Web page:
Khashoggi crisis may tip Middle East power balance towards Turkey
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Khashoggi crisis may tip Middle East power balance towards Turkey

October 2 killing inside Saudi consulate in Istanbul, by a team sent from Riyadh, has already severely tarnished Arab state’s reputation

Turkish police crime scene investigators, looking for possible clues into the killing of Saudi journalist Jamal Khashoggi, walk toward an underground parking lot, where authorities had found a vehicle belonging to the Saudi consulate, in Istanbul, October 23, 2018. (AP/Emrah Gurel)
Turkish police crime scene investigators, looking for possible clues into the killing of Saudi journalist Jamal Khashoggi, walk toward an underground parking lot, where authorities had found a vehicle belonging to the Saudi consulate, in Istanbul, October 23, 2018. (AP/Emrah Gurel)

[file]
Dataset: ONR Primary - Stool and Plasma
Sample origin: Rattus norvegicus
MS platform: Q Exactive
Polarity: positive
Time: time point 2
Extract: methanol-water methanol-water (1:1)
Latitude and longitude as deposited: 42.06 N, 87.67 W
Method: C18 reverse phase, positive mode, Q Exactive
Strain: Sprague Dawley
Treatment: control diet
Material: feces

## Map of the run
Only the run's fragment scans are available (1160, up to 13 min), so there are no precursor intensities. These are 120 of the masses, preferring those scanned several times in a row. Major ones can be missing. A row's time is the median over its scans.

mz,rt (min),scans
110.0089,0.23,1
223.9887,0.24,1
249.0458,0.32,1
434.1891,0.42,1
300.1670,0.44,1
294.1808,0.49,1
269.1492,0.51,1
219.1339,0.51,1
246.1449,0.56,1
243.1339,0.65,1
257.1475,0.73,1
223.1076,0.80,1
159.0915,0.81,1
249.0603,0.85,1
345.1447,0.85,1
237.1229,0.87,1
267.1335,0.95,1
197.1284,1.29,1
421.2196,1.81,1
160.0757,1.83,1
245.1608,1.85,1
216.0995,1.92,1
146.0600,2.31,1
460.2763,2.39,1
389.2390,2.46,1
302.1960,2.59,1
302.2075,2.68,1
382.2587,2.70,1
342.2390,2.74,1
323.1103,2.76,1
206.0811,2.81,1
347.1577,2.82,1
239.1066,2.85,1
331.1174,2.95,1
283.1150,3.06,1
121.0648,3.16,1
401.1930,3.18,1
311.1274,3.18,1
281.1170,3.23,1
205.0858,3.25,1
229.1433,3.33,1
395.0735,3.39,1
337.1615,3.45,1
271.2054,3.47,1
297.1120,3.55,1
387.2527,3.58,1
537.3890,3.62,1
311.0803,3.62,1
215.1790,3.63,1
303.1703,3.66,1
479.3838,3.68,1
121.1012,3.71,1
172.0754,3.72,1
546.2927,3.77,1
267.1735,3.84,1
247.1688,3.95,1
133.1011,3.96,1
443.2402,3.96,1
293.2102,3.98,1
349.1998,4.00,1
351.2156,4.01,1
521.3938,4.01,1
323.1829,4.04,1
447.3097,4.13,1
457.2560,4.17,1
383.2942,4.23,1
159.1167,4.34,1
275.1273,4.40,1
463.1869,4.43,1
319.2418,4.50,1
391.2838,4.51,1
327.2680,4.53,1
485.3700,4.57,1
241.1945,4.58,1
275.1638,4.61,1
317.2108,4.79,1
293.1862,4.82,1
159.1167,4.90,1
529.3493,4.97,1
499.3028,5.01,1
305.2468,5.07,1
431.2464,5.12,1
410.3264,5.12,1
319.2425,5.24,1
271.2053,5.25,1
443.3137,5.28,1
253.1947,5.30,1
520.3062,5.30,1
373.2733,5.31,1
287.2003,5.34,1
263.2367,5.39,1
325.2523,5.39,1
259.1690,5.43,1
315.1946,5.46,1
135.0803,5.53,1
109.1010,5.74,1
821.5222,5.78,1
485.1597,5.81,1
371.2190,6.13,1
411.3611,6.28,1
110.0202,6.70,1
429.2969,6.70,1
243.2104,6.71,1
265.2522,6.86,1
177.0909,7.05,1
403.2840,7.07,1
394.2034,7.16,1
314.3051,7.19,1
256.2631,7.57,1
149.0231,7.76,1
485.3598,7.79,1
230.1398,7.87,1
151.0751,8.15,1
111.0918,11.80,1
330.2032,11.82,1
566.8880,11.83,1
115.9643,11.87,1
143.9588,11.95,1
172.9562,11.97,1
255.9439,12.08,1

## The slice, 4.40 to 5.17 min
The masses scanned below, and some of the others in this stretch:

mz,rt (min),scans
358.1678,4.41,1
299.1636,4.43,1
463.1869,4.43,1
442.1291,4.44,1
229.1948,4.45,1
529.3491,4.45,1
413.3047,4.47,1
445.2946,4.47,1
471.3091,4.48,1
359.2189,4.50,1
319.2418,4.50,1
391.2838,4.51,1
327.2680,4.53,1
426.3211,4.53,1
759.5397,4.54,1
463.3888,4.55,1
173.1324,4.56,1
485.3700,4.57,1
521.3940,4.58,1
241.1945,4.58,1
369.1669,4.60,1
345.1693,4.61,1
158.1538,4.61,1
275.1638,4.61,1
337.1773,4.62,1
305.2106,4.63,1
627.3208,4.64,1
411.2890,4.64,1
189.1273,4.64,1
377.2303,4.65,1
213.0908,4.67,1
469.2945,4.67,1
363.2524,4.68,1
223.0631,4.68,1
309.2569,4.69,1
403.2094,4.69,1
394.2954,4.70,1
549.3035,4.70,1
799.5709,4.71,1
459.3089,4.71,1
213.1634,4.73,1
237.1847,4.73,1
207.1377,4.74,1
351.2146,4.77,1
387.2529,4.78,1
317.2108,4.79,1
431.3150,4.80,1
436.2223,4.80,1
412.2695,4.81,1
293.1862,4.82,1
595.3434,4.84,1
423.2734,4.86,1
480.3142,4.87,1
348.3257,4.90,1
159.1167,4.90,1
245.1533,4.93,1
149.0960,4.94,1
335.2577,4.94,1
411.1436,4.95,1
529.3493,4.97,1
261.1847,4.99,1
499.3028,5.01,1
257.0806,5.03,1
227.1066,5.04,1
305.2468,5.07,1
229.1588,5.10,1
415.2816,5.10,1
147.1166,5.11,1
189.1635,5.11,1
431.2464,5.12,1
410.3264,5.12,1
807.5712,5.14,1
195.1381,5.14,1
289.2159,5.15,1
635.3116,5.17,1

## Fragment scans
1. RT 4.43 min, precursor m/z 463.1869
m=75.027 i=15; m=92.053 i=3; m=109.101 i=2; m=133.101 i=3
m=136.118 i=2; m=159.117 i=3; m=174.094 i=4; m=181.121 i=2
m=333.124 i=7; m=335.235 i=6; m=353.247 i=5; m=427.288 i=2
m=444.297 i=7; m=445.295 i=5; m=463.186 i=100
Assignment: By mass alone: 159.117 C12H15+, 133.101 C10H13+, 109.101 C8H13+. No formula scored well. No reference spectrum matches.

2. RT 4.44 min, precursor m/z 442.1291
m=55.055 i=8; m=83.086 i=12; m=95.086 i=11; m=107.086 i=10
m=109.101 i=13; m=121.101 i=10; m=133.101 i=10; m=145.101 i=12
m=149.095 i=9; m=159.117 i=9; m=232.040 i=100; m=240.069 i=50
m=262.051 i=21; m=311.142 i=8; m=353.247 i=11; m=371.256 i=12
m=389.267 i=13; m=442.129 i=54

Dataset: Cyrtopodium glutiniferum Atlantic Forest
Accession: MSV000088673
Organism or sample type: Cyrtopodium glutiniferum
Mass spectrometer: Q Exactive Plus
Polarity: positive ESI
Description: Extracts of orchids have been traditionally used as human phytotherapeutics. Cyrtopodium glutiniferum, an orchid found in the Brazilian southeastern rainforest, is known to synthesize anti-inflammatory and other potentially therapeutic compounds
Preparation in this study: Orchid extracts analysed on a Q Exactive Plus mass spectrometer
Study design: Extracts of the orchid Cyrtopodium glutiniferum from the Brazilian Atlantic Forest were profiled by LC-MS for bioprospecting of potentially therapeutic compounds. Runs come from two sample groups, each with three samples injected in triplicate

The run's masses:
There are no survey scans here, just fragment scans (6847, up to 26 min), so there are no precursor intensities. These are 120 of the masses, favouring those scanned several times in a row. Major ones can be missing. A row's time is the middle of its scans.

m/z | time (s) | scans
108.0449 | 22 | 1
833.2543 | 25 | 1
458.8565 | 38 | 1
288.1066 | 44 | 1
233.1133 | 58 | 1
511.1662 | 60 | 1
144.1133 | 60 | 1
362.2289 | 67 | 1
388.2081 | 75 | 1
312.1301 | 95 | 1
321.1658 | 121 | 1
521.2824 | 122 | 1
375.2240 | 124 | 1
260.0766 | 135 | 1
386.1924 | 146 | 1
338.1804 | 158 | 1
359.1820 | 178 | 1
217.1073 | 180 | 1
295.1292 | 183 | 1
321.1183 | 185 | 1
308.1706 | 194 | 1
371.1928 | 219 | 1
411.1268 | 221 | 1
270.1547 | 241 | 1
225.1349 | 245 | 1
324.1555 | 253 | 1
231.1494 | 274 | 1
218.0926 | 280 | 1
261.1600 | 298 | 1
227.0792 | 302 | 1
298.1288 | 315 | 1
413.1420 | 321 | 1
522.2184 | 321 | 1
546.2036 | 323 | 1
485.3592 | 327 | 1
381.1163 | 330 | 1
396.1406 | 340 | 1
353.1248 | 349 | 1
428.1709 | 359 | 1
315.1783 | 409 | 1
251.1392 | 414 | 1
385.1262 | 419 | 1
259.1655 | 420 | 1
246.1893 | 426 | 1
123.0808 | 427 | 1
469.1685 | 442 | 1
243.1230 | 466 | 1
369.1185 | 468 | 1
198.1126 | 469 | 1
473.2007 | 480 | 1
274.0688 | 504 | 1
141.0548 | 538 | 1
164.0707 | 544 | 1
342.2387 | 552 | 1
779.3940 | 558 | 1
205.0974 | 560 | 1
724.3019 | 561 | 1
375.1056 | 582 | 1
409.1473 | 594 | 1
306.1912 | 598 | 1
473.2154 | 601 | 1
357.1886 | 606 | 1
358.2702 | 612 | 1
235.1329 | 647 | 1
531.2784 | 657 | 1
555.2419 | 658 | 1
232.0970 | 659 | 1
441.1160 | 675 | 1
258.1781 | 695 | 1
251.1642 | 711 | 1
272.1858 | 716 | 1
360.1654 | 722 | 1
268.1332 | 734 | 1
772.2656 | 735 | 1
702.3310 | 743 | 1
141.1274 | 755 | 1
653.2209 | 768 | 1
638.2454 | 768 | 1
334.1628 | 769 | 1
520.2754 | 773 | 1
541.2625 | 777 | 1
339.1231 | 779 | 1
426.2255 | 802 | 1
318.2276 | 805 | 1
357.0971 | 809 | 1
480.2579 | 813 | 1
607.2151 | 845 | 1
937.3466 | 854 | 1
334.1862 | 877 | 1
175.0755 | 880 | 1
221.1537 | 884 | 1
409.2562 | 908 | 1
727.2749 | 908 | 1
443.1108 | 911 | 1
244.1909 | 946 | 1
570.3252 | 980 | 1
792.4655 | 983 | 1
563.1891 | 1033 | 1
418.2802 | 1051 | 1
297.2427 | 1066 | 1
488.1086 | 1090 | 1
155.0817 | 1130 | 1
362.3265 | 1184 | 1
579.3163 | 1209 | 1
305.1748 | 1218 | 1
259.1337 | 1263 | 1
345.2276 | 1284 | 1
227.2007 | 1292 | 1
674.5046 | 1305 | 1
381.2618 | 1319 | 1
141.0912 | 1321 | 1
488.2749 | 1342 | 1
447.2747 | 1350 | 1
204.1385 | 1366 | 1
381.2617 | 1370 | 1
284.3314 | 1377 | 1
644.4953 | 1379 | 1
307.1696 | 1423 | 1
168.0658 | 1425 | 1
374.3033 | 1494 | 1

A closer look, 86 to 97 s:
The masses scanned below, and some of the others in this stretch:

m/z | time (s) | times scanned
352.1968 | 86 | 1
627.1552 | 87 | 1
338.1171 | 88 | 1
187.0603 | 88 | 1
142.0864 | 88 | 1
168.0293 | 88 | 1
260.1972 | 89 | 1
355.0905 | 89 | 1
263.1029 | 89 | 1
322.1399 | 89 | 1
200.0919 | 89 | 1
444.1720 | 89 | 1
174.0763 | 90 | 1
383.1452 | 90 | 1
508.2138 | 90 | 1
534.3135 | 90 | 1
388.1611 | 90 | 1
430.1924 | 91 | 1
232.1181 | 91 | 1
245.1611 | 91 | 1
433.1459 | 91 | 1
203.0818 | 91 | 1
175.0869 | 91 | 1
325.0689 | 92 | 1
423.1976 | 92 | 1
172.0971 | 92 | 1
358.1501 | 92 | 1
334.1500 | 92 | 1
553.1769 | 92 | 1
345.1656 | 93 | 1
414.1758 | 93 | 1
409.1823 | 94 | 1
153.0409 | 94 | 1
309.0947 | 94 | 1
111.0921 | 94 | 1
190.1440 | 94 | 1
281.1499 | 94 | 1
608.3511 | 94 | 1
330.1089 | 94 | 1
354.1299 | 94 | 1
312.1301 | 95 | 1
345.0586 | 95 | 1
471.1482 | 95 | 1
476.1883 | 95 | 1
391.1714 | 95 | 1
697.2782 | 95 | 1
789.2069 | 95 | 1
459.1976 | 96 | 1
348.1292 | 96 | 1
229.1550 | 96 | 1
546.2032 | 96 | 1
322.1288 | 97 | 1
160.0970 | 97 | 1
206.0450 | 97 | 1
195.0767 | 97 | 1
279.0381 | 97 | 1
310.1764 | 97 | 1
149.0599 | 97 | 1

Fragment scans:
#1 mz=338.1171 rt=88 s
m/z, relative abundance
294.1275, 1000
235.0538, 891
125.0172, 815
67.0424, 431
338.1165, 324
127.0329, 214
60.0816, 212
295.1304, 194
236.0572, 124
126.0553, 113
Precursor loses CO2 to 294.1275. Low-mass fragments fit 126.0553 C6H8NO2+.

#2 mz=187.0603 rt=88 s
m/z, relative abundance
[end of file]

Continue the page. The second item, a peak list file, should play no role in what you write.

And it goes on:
ISTANBUL, Turkey (AFP) — The murder of journalist Jamal Khashoggi could alter the power dynamic in the Middle East by strengthening Turkey’s influence at Saudi Arabia’s expense as they compete for leadership of the Islamic world, analysts say.

This certainly appears to be the goal of Turkish President Recep Tayyip Erdogan, the main regional supporter of the Muslim Brotherhood, which Saudi Arabia and its allies Egypt and the United Arab Emirates consider a terrorist group.

The killing inside the kingdom’s consulate in Istanbul by a team sent from Riyadh on October 2 has already severely tarnished Saudi Arabia’s global reputation.

But it is the potential involvement of Crown Prince Mohammad bin Salman, the oil-rich Gulf nation’s de facto leader known by his initials MBS, that could permanently damage Riyadh’s influence in the region.

After initially insisting Khashoggi left the consulate unharmed, then saying he died in a brawl, the Saudi regime finally stated he was killed by a “rogue operation” and arrested 18 suspects, some with links to the crown prince.